In both Leo Tolstoy's "The Death of Ivan Ilyich" and Jack London's "To Build a Fire," the protagonists fear death and resist giving in to death until the last moment. Then they both discover that death is something different from what they feared.
In "The Death of Ivan Ilyich," when Ilyich has gone through all the stages of his terminal disease and has reached the end, he has the following epiphany:
And suddenly it grew clear to him that what had been oppressing him and would not leave him was all dropping away at once from two sides, from ten sides, and from all sides. He was sorry for them, he must act so as not to hurt them: release them and free himself from these sufferings. "How good and how simple!". . . He sought his former accustomed fear of death and did not find it. "Where is it? What death?" There was no fear because there was no death. In place of death there was light. "So that's what it is!" he suddenly exclaimed aloud. "What joy!"
In "To Build a Fire," when the anonymous protagonist is freezing to death in the snow, he has a similar epiphany:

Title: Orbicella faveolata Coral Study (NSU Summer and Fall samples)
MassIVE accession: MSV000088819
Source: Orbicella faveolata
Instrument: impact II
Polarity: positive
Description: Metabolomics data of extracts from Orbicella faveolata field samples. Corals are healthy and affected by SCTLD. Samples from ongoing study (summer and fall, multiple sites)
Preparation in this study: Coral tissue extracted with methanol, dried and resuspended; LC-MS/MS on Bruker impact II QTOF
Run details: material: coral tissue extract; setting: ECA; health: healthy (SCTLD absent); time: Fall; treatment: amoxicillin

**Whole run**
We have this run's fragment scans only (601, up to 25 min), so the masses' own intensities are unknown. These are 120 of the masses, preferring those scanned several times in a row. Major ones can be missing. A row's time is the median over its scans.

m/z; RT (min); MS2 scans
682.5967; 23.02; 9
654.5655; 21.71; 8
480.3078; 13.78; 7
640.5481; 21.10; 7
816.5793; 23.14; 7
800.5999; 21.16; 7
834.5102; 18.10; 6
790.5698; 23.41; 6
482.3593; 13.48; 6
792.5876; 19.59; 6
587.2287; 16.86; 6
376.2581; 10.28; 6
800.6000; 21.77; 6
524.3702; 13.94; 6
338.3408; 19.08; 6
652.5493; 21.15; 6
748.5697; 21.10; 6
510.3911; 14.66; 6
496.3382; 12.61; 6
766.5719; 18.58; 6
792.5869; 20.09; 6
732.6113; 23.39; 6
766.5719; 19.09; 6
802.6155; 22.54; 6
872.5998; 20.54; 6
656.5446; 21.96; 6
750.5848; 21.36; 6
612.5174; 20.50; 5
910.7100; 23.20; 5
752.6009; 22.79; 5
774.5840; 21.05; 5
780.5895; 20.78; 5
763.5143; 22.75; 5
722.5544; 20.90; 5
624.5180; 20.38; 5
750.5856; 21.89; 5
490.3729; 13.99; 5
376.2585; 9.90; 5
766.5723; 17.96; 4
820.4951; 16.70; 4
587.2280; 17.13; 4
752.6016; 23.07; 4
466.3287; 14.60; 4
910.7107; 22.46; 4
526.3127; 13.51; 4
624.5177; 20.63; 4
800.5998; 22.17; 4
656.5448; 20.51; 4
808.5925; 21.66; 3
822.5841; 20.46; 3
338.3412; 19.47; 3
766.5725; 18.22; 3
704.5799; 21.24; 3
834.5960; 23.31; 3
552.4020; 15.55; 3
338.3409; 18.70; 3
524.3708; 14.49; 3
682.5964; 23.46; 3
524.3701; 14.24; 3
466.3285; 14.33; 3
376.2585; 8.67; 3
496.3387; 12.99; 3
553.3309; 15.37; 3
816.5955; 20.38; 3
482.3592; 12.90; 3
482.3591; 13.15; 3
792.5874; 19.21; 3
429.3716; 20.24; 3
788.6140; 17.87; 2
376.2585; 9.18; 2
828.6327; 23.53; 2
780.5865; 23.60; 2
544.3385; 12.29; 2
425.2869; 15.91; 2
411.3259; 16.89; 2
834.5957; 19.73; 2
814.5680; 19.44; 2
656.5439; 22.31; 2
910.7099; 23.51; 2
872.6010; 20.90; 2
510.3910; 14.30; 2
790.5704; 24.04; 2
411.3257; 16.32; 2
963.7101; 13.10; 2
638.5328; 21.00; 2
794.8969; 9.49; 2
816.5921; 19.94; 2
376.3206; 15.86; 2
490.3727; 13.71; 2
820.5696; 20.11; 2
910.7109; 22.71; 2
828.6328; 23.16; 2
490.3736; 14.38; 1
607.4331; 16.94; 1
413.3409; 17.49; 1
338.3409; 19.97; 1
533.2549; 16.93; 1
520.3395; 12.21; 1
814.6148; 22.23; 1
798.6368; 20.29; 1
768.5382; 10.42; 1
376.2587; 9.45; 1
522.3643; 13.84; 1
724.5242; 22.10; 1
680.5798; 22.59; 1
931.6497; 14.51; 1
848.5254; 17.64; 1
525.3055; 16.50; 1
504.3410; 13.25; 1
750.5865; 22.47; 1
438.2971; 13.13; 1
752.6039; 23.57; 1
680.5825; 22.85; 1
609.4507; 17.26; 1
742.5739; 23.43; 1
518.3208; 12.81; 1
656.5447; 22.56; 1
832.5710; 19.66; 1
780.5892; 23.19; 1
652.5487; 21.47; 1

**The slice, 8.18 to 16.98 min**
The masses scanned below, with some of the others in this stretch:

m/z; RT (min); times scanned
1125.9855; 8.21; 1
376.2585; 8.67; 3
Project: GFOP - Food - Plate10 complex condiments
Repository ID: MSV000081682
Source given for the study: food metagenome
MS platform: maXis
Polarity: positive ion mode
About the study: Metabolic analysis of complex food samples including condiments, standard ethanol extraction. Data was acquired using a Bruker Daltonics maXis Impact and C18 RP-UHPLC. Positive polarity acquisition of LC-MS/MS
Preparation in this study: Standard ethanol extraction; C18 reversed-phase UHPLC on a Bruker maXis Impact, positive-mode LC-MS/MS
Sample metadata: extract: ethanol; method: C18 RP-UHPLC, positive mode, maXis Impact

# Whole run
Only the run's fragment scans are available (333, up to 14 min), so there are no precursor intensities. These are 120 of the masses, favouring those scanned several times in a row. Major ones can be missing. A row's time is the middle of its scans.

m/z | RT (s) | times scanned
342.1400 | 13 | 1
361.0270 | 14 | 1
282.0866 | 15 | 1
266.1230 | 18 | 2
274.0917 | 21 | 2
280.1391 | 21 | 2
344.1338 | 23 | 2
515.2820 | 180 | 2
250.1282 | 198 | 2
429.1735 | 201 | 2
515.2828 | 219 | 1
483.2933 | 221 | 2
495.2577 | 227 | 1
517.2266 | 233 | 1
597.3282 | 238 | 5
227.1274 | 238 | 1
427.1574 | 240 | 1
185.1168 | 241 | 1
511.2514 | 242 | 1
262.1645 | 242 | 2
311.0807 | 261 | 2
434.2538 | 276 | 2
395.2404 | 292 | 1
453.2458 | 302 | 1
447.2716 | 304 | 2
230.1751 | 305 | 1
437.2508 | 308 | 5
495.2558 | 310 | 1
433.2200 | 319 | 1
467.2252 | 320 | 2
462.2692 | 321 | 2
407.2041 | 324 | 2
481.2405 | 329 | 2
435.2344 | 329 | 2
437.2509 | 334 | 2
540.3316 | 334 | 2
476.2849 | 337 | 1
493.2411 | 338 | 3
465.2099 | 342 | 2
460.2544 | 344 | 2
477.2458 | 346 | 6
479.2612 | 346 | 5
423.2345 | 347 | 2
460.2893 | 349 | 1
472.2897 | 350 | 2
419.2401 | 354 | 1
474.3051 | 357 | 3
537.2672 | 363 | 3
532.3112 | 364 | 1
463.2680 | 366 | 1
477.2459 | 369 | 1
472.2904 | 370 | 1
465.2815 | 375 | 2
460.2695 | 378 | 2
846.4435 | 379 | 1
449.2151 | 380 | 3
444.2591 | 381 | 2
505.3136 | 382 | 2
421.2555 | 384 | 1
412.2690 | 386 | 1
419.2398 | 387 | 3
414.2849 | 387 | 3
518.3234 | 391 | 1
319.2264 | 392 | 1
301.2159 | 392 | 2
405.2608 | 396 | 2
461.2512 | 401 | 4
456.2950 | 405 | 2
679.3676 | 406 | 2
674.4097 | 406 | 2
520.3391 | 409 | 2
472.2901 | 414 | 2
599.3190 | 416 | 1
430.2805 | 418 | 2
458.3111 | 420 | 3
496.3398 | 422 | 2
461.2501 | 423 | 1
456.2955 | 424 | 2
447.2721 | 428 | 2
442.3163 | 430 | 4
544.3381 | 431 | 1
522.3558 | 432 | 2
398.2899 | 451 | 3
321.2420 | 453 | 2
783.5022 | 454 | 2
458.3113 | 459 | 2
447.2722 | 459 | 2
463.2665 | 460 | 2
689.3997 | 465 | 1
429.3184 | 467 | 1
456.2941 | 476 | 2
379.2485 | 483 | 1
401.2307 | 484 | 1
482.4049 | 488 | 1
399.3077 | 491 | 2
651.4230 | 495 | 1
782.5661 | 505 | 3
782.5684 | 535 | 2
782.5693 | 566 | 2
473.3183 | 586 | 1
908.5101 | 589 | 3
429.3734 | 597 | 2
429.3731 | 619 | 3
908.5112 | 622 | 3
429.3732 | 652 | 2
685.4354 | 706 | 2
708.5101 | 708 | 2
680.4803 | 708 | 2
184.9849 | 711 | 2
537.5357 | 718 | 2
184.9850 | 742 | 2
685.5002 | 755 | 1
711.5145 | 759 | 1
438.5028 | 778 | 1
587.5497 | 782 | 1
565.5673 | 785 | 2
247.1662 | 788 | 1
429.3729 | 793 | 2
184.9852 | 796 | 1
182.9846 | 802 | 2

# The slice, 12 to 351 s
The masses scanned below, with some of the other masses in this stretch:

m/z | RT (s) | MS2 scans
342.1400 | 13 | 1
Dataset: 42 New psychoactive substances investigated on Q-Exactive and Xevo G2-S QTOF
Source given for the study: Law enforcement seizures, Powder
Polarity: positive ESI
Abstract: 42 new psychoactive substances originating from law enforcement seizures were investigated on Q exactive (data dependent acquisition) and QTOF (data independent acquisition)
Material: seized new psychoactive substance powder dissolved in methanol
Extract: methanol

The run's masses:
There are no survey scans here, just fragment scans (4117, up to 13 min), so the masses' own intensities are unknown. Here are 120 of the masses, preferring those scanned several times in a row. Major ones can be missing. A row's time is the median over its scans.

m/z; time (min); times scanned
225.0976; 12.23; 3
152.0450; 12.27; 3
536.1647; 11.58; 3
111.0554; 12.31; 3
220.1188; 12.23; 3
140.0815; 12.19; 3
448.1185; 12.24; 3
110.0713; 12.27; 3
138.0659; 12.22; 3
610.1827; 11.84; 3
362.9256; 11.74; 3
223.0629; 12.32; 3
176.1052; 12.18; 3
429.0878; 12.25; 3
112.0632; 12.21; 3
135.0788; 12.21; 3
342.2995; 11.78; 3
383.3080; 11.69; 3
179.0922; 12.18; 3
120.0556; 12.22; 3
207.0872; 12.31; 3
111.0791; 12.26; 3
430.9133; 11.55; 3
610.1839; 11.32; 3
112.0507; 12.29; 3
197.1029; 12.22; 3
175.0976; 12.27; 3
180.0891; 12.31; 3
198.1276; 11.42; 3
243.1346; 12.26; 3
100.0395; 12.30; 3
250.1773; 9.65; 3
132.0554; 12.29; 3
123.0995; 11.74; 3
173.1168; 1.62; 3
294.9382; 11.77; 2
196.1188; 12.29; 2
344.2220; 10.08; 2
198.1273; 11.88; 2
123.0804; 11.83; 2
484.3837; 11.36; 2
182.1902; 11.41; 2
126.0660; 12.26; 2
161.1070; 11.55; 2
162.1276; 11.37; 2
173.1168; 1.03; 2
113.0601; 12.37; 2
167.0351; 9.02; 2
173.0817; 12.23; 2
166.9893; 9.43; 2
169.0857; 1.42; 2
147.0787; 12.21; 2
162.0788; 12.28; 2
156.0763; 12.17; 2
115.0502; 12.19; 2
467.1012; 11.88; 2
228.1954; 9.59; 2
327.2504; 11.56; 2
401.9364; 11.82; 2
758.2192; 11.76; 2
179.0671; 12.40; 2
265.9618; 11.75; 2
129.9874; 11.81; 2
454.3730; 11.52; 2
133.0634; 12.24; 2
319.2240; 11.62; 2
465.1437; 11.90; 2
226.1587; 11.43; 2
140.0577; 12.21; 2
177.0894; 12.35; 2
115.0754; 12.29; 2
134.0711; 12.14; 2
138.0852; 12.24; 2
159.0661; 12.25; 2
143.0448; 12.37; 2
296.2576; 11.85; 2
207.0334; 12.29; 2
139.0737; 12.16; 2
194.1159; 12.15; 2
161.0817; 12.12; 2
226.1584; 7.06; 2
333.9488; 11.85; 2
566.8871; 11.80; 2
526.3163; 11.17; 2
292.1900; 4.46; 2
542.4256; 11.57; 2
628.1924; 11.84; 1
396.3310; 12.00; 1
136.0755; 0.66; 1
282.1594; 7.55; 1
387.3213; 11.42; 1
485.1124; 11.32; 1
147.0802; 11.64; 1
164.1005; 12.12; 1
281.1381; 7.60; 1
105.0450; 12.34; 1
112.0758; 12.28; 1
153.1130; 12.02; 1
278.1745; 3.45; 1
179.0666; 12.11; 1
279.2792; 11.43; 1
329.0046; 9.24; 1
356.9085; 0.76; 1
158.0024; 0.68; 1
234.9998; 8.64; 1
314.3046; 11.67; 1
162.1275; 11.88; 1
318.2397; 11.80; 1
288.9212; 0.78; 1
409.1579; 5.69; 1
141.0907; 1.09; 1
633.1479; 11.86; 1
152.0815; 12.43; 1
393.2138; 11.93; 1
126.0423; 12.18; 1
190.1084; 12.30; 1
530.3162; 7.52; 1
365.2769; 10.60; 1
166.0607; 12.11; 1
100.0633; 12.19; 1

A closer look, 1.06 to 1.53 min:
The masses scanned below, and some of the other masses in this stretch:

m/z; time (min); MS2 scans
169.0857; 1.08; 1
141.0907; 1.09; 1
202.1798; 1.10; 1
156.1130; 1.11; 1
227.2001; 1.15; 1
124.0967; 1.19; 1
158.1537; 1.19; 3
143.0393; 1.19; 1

Well, he was bound to freeze anyway, and he might as well take it decently. With this new-found peace of mind came the first glimmerings of drowsiness. A good idea, he thought, to sleep off to death. It was like taking an anaesthetic. Freezing was not so bad as people thought. There were lots worse ways to die. . . Then the man drowsed off into what seemed to him the most comfortable and satisfying sleep he had ever known.
Neither of these men is religious. They do not die with any hope of an afterlife. Nonetheless, both come to realize that nature itself is totally indifferent but not in the least punitive or sadistic. Both stories end by giving readers reassurance about their own inevitable fates.